After receiving the government approval, the phone company introduced new rates on Feb. 1 that will increase the cost of local calls and subscriber fees, while decreasing the costs for inter-city, international and mobile phone calls.
Rates for local calls will increase by from 0.08 to 0.09 litas ($0.02 to $0.023) per minute during peak hours. Also, subscriber fees have also gone up from 13 to 17 litas per month.
Inter-city calls (calls between Lithuanian cities), the phone company said, will be lowered by 1 centas (from 0.38 to 0.37 litas) per minute. Rates for international calls are dropping as well an average of 5 percent - from 3.43 litas per minute to 3.26.
Calls to Poland, Germany, Denmark, Finland, Sweden and Norway - which it says are "especially popular," will go down 59 centas (2.95 litas per minute, a 17 percent reduction. The biggest reduction was to calls to the United States or Canada, which will now cost 4.13 litas per minute, a 29 percent reduction.
Calls to mobile phones have gone down by 10 percent during the days and by 16 percent in the evening. (Even with the reduction, however, calls to mobile phone are at least 10 times more expensive than local calls.)
Opposing the price hikes, the Lithuanian Competition Council made a recommendation, rejected by the government, that the government review the new pricing plan. These prices, it said, will add insult to injury for a population riddled by decreasing purchasing power. The new rates, the council argued, will cost Lithuanian consumers 60 million litas ($15 million) more per year.
Lietuvos Telekomas claims that the increases are meant to level out its fees. "Local tariffs were too cheap in Lithuania, and calls to other countries or cities were too expensive," said Diana Rociene, a press officer for Lietuvos Telekomas. "In all countries this process is going on. In some countries this process is finished."
The Lithuanian Competition Council questioned that motive. "It is obvious that there is no desire for Telekomas to balance income for tariffs for services, but its main objective is to increase its income," said Palmira Kvietkauskiene, the council's press attache.
Politicians added their salt, some with great fury.
In a sardonic statement full of anti-European Union sentiment, MP Rimantas Smetona contended that the underlying message from Prime Minister Andrius Kubilius' government was: "Talk less on the phone or keep saying that everything is all right. Maybe then we will get into the European Union sooner."
Using figures released by Telekomas to bolster his argument, Smetona chided the government for selling 60 percent of telecom to foreigners in the first place. "In 1999 the income of this company was about 980 million litas. The profit might be about 140 million litas (in other calculations more than 200 million litas). Maybe the Lithuanian state doesn't need such income. And perhaps there is not enough income for Finnish and Swedish companies.
"Lithuanian authorities sold the largest part of Lithuanian Telecom shares to foreigners for a mere trifle and allowed them to boost prices for services up to 10 percent each year. Perhaps people who, in the name of Lithuania, signed this deal knew what they were doing and why they were doing this."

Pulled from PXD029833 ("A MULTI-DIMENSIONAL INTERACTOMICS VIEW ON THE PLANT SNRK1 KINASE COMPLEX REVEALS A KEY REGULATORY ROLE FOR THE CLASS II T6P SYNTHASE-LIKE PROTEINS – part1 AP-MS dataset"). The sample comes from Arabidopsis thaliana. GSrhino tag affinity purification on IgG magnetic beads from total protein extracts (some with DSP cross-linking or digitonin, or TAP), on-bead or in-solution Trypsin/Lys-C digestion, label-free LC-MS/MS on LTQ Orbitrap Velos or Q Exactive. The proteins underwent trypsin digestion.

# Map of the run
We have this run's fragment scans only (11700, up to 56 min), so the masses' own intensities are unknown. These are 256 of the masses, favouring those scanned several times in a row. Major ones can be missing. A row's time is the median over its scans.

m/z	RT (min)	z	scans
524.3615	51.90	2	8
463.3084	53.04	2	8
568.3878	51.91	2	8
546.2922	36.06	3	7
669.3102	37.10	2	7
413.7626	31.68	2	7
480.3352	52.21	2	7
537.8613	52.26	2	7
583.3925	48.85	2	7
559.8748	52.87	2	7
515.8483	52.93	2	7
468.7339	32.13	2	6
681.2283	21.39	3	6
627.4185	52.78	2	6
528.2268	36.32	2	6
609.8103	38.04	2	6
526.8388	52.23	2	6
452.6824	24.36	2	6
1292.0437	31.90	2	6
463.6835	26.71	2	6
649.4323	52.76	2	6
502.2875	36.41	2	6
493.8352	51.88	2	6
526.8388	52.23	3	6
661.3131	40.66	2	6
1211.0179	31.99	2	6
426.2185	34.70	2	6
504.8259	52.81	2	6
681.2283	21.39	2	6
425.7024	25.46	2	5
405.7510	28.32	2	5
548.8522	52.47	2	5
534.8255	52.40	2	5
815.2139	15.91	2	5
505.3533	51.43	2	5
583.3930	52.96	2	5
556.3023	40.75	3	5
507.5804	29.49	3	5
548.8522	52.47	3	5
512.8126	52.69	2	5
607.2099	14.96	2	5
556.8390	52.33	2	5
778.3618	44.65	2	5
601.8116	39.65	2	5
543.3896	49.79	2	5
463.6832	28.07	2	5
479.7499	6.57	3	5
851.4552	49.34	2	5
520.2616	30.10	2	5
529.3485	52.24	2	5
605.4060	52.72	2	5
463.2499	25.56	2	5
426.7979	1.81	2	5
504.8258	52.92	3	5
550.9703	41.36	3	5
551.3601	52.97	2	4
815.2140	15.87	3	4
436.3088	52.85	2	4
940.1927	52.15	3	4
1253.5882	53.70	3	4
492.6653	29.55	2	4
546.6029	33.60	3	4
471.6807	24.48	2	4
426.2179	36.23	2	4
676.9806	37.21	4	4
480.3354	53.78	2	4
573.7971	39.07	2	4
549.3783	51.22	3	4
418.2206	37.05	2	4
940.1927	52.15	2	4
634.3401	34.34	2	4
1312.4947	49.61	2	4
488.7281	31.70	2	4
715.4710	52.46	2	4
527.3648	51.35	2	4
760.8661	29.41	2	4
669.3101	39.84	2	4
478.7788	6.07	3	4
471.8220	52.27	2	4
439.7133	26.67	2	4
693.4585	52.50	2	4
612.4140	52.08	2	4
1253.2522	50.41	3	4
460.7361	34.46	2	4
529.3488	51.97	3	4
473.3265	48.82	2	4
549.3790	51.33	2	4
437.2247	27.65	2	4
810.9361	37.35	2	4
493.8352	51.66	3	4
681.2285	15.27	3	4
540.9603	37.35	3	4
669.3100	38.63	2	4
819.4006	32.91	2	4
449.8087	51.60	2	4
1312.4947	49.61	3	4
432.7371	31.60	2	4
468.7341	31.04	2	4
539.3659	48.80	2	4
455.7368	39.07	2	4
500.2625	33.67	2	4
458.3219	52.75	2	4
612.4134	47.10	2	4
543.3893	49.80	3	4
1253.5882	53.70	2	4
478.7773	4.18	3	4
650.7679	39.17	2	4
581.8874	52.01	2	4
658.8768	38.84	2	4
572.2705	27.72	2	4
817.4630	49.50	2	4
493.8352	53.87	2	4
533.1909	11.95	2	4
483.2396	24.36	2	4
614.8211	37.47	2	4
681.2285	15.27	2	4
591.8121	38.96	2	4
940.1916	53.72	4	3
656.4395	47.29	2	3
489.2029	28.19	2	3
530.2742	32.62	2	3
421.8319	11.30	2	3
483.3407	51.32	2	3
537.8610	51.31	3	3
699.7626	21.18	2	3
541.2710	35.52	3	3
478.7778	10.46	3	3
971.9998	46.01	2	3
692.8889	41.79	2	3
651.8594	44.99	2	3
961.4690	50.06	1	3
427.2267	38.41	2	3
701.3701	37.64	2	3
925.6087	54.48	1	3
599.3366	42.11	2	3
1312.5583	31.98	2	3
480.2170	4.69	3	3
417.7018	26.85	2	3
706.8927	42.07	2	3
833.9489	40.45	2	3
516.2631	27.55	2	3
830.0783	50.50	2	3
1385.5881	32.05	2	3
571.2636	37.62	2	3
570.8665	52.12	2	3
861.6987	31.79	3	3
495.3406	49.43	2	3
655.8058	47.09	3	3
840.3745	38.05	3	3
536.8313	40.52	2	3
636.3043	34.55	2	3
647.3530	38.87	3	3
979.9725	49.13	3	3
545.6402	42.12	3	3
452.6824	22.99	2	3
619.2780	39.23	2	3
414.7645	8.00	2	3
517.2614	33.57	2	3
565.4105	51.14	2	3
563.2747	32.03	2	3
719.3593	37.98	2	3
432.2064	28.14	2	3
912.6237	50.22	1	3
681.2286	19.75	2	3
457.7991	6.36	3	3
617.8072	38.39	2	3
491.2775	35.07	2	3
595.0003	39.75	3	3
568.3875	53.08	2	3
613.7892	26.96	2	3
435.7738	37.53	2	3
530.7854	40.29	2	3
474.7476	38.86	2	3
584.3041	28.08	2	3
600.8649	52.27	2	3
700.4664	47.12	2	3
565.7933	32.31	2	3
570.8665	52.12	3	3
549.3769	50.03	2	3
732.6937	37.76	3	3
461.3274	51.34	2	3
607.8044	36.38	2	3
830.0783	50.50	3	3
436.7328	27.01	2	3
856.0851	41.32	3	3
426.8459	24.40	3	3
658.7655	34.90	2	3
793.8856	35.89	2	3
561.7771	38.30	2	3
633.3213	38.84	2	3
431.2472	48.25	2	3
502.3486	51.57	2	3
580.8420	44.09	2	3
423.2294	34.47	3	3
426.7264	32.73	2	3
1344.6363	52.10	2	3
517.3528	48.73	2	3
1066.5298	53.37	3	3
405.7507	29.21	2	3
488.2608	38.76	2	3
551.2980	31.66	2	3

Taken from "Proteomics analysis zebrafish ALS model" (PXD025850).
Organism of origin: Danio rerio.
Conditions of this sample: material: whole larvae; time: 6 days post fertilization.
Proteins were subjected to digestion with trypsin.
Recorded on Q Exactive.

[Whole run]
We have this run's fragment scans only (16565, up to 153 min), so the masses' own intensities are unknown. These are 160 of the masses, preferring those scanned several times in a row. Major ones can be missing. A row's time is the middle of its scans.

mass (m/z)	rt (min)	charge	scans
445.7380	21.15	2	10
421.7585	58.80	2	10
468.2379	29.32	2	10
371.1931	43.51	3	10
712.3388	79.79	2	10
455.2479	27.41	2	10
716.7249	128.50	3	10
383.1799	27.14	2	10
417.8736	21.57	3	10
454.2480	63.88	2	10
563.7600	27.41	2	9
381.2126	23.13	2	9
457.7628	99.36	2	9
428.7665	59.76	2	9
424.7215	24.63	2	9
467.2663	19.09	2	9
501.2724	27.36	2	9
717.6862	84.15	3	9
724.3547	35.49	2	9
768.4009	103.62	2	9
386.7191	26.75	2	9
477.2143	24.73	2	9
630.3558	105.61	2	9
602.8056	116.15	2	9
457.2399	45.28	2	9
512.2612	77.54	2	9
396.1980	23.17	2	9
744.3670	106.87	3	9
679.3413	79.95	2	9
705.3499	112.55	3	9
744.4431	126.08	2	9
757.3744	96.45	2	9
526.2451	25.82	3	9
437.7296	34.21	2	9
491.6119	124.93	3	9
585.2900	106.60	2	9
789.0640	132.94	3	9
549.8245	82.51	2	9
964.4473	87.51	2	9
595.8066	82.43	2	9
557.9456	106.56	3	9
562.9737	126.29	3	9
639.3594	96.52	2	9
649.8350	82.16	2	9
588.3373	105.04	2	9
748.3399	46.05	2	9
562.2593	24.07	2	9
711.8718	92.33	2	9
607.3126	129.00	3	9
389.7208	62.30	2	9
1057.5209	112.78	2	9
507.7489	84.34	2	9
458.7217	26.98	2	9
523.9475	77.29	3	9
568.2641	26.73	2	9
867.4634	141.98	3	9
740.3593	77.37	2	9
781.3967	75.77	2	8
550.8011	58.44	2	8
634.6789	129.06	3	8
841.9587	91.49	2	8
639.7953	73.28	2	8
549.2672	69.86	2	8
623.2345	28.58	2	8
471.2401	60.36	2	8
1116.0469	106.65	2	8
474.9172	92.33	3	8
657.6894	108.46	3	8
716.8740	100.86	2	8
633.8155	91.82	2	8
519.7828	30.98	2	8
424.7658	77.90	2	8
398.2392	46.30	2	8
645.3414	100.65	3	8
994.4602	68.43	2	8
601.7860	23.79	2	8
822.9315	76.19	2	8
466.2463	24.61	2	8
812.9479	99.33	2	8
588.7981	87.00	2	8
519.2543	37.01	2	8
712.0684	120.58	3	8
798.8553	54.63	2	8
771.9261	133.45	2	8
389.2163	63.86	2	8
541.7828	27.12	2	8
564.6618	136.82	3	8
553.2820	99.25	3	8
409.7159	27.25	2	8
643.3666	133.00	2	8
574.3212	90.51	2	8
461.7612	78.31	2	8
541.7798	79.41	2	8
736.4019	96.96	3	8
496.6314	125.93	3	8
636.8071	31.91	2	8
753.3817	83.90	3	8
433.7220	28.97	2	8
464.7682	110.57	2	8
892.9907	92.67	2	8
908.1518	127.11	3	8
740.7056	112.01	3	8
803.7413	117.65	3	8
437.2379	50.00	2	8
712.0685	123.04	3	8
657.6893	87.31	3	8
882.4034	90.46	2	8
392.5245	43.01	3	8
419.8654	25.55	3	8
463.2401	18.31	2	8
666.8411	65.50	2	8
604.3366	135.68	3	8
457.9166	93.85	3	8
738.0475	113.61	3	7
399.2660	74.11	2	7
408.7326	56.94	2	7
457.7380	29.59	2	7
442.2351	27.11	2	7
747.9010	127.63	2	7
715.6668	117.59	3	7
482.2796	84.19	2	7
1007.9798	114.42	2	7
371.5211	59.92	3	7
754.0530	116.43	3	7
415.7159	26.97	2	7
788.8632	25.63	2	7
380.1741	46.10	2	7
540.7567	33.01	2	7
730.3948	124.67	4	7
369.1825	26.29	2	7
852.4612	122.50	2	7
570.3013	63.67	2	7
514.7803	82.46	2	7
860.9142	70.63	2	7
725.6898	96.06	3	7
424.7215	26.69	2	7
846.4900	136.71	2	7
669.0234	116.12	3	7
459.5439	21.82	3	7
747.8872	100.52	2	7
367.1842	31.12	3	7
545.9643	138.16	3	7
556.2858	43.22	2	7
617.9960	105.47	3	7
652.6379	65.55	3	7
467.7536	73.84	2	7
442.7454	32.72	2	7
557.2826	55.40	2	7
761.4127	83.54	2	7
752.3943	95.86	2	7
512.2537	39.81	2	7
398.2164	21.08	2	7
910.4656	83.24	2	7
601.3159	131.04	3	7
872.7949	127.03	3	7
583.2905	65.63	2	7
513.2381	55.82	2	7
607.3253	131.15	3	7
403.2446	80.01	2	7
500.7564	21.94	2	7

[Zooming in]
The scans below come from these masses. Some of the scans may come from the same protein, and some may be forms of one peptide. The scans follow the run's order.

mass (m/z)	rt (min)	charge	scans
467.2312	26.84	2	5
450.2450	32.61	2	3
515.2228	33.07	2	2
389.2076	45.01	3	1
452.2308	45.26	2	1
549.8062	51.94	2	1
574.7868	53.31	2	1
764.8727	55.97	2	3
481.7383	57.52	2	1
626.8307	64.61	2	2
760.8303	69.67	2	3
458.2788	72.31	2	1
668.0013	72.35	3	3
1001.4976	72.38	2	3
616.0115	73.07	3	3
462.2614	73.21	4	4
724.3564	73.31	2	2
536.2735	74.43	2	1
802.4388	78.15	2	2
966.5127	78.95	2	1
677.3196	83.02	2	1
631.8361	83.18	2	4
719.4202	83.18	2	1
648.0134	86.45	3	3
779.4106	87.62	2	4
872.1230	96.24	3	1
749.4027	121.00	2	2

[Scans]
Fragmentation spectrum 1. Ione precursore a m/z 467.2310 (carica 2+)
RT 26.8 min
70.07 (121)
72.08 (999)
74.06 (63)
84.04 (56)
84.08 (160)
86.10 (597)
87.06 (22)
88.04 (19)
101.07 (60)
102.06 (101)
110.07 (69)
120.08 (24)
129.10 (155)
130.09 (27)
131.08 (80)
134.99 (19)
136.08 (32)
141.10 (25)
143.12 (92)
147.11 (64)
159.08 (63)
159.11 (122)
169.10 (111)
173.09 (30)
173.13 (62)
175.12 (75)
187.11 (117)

A possible why was provided by MP Laima Andrikiene, chairman of the new Homeland People's Party. She said the government still owned one-third of the company and would benefit. "As a recipient of dividends on its 35 percent share stake, it has already planned the target use of this money and new tariffs promise even higher dividends," she said.
Andrikiene once headed the now-defunct Ministry of European Affairs and was almost single-handedly responsible for Lithuania's unpopular shift to Central European Time in 1998. Now Andrikiene has turned populist with this and other issues.
"Given the difficult situation of the state budget and the necessity to save money, a government decision on compensation of local conversation hours or their reduction to a minimum could be justified. But we couldn't justify the government's decision to increase Lietuvos Telekomas' service rates for the same reason - a difficult economic situation and a decrease in residents' purchasing power," Andrikiene said.
There has also been criticism that Telekomas' new price structures and service improvements favor big businesses. That is perhaps most evident in the revised costs of new line installations. Digital line installation fees, normally the province of well-endowed companies and government offices, are being lowered from 600 to 500 litas, while analog line installations, usually the choice of less-wealthy customers, have been increased from 250 to 300 litas.
The phone company's Director General Tapio Paarma added that the phone company is not raising rates for local calls as much as it could. The company's agreement with the government would allow it to raise prices by 10 percent plus inflation each year until 2002, when the fixed-line industry will be opened to competition. Paarma said that the phone company was only raising its fees by 6 percent on average.
The Lithuanian Competition Council countered that lower rates for inter-city and international calls would not help consumers as much as increased prices for local calls will hurt them. "Telephone subscribers are making local calls seven times more often than inter-city calls," Kvietkauskiene said.
The council also contends that Telekomas is lowering rates only for services that are already profitable.